I was born in mid 80s, and when I was young, Halloween was not popular in Italy, and I only heard about it thanks to the movies and tv series I watched. This period was not associated with decorated pumpkins and terrifying masks, but it has always been connected to the not-so-charming but still appreciated festivity of Ognissanti.
The first of November we celebrate in Italy Ognissanti, and everybody doesn’t go to school or to work (that’s why we always appreciated this day), so that we can visit our beloved departed ones and spend some time remembering them.
During those days in Lombardy, where I grew up, many pastry shops and bakeries prepare Pane dei Morti, a sort of big, rich and strongly spiced cookie, that was originally prepared as a gift to be given to our departed. The tradition of preparing something for the passed-away is quite common throughout Italy, so that you can find many preparations “dei morti” (literally translated “of the dead”): fave dei morti, almond-based biscuits; Tuscan Pan dei morti, also called Pan dei Santi, a sweet bread enriched with walnuts and raisins; ossa dei morti, similar to fave dei morti, but flavoured with cinnamon and cloves.
Where I live, in the area of Versilia, Lucchesia and Garfagnana, this is also the period of autumn sagre (food festivals). In October there have been many Chestnut festivals and during the days of Ognissanti in Camaiore there’s sagra dei matuffi, dedicated to a typical dish of soft polenta. During these festivals, it’s quite common to find the first stalls of the season, preparing a local streetfood I love so much: Necci.
Neccio is the local and generic term for castagna (chestnut), especially used when speaking about chestnut flour. Necci are simply made with water, chestnut flour – better if freshly ground – and a little evoo, and they look like thin pancakes. They were originally cooked on smooth rocks, previously heated in the oven; but now they’re cooked on typical ferri, or on simple griddle or non-stick pan, brushed with evoo or lard.
This is typically combined with the freshest ricotta and some good honey, but they also marry well with some local charcuterie, like lard, cheek lard or Biroldo, a sanguinaccio Slow Food Presidium of Garfagnana.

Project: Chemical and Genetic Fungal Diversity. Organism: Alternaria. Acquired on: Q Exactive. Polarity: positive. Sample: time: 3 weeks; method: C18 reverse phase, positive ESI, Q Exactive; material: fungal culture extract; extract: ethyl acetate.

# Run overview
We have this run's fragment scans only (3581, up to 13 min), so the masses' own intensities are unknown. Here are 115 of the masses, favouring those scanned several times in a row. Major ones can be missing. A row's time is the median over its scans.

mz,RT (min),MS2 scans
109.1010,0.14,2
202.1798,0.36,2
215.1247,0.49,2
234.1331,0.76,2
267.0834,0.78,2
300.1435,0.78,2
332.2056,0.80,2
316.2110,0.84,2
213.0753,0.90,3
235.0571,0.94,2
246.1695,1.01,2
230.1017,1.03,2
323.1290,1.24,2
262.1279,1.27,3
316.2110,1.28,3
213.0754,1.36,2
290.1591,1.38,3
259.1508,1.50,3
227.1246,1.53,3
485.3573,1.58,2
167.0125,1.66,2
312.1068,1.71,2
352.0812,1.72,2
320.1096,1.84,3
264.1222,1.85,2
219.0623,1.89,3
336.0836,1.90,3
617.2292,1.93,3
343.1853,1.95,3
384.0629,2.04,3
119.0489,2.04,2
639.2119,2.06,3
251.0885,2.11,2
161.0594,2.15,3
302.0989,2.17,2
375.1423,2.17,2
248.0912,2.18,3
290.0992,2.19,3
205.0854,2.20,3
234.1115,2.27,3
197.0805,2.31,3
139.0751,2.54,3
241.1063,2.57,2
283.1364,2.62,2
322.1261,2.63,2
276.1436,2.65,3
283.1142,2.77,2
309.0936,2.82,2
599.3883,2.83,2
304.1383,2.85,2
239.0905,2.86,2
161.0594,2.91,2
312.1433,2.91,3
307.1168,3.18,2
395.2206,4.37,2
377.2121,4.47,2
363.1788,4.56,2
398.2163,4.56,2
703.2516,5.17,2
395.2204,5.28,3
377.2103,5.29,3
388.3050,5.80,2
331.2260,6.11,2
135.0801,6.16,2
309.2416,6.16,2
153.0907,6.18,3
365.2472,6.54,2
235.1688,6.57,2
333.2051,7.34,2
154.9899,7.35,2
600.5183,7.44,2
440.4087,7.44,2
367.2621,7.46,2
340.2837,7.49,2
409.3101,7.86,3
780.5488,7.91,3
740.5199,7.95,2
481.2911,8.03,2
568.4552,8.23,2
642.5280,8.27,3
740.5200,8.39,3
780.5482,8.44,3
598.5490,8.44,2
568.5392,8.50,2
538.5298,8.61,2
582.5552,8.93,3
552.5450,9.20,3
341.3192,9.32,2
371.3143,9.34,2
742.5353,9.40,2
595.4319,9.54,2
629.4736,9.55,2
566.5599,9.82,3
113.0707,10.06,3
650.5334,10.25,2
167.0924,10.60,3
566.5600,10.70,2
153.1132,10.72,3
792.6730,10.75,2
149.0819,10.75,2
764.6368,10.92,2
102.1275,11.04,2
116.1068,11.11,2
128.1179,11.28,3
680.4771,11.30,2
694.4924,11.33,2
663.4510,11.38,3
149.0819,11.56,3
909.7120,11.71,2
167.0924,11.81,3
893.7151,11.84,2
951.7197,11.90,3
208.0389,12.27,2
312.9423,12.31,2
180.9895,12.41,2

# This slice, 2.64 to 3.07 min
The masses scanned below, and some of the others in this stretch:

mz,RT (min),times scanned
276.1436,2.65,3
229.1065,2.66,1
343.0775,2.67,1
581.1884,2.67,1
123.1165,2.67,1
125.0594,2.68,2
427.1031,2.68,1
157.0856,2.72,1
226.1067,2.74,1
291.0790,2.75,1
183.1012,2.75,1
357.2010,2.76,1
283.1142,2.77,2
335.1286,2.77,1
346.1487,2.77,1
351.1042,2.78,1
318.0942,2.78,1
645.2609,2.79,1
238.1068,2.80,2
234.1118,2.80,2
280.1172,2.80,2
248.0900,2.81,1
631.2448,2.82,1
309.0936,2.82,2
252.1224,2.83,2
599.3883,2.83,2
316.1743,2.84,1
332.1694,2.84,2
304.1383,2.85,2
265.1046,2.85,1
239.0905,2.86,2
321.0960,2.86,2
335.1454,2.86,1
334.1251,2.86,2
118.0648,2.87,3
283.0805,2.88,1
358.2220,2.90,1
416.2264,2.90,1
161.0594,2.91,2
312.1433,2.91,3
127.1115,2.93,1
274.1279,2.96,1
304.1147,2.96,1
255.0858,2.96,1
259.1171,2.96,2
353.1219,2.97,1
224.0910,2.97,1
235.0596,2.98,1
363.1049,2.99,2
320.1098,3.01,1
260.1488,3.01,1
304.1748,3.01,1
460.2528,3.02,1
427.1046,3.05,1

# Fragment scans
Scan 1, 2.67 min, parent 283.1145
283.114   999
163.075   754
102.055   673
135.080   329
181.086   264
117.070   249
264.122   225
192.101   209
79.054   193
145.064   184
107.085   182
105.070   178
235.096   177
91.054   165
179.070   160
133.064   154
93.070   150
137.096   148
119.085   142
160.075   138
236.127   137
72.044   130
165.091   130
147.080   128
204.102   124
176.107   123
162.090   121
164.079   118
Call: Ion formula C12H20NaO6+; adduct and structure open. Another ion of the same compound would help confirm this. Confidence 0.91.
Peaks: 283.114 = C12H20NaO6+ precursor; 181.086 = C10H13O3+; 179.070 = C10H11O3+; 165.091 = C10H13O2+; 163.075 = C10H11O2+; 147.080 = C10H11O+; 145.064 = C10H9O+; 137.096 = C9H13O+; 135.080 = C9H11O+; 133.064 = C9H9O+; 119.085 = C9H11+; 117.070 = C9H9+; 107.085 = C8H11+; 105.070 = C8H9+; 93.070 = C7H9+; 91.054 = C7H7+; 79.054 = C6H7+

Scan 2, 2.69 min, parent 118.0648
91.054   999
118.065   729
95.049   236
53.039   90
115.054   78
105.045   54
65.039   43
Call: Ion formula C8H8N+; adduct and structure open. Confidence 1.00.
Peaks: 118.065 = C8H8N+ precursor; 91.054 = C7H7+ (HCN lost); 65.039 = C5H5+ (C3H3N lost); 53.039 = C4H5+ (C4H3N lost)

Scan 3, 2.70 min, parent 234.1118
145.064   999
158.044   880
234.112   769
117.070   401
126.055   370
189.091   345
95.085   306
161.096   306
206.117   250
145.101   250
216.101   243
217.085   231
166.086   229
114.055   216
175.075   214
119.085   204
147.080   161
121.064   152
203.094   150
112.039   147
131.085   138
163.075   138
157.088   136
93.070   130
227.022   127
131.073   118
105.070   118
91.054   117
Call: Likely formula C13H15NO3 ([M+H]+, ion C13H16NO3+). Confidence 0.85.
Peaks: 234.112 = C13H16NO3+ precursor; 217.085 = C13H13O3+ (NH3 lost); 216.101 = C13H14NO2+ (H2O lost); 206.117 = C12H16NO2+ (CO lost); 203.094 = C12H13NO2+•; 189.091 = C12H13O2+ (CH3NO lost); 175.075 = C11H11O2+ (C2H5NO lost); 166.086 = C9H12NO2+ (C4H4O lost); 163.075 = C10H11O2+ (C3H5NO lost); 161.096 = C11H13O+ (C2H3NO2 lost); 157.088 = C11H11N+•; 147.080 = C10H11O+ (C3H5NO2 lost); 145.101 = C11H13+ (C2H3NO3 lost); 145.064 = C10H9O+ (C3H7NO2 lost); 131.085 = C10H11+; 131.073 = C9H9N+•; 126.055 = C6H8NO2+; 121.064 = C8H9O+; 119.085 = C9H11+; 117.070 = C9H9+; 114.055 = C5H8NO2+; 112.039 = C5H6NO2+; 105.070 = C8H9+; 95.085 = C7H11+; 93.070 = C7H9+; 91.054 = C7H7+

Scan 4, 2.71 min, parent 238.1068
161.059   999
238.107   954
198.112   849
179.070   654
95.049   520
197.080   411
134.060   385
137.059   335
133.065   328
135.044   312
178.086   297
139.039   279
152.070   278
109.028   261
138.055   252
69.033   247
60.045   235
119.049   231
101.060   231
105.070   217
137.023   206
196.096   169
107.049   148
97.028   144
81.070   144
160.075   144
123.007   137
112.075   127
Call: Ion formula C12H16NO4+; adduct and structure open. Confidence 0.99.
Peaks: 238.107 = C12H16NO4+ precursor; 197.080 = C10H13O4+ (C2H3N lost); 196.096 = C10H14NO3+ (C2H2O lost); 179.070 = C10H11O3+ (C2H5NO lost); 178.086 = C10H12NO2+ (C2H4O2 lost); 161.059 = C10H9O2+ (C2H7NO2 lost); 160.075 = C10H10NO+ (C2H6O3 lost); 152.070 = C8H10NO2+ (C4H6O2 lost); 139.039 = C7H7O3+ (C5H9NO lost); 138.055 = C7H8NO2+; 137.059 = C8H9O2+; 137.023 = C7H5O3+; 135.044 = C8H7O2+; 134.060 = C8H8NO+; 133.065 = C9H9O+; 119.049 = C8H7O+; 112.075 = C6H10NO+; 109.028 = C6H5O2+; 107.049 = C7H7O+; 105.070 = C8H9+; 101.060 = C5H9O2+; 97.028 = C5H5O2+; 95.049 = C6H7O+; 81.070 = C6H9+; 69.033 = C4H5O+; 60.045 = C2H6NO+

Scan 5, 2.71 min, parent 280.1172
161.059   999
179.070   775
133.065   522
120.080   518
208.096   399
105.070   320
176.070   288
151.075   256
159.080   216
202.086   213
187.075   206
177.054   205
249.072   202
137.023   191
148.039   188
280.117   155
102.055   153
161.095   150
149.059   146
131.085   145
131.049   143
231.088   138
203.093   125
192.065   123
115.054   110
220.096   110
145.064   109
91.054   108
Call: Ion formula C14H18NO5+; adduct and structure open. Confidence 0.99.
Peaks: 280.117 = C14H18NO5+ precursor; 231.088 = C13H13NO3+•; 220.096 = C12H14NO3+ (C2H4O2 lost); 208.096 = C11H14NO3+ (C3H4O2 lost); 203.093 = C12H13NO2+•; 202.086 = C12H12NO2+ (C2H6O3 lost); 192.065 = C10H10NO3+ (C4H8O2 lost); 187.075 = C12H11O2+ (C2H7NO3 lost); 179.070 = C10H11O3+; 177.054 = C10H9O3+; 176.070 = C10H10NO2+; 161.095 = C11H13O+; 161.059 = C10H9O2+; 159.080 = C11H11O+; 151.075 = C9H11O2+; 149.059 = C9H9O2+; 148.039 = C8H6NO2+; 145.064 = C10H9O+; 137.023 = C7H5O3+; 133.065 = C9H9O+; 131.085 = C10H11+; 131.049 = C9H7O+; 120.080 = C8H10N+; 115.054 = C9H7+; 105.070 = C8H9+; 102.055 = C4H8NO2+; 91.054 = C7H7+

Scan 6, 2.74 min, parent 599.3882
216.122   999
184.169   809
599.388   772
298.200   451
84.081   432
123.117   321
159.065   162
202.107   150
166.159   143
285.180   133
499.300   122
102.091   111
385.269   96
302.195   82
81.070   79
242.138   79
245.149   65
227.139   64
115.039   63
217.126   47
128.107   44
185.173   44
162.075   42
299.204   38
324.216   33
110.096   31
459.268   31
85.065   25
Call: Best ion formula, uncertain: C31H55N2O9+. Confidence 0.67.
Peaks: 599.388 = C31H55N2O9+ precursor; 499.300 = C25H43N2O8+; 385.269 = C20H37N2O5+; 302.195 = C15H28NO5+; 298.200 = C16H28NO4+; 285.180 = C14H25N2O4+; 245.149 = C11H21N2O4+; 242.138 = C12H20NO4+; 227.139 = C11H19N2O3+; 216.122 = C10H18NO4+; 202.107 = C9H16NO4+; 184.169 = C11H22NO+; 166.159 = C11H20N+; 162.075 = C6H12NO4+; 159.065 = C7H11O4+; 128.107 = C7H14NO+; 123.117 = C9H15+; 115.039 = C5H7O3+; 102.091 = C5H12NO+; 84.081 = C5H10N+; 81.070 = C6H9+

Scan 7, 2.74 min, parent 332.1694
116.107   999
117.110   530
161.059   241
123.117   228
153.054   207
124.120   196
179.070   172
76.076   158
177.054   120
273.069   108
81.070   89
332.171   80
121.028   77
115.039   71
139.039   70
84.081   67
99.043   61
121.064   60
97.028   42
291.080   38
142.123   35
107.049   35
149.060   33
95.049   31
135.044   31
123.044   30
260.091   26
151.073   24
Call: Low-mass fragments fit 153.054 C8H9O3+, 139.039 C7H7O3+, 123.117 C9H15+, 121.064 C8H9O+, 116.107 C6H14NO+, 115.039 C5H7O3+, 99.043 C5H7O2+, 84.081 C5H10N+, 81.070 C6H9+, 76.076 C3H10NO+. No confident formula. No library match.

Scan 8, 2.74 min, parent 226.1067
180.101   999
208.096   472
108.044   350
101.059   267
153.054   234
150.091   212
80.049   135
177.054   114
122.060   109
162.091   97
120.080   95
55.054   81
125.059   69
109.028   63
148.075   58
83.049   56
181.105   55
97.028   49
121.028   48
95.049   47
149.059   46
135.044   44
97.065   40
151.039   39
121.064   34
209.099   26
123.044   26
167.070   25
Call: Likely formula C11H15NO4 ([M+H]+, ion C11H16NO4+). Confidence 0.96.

If you’re eager to discover more about the traditions and recipes of this period of the year, you shouldn’t miss the posts of my fellow partners of Cucina Conversations:
- Savoiardi by Carmen, The Heirloom Chronicles
- Biscotti Nzudi by Marialuisa, Marmellata di Cipolle
- Fave dei Morti by Lisa, Italian Kiwi
- Castagnaccio piemontese by Rosemarie, Turin Mamma
- Tagliatelle with porcini mushrooms and pumpkin by Francesca, Pancakes and Biscotti
- Apple Sbrisolona Cake by Flavia, Flavia’s Flavor
NECCI CON LA RICOTTA
for about 12 necci – diameter of about 12 cm
200 g chestnut flour
350-400 g water
about 300 g fresh ricotta
Mix well the flour together with water and a pinch of salt. The batter should be smooth and dense, but not too much.
Cover with plastic lid and let it rest for about an hour.
Heat up a non-stick pan, and when it’s super hot, add a spoon of evoo and about 1/4 of a cup of the mixture. Spread well, using a spoon, so that you get a neccio a bit thicker than a crêpe. Cook for about one minute and then flip it carefully; brown on the other side.
Continue until the batter finishes, and pile the necci on a plate.
Stuff them with generous ricotta and a teaspoon of honey.
This post is also available in: Italian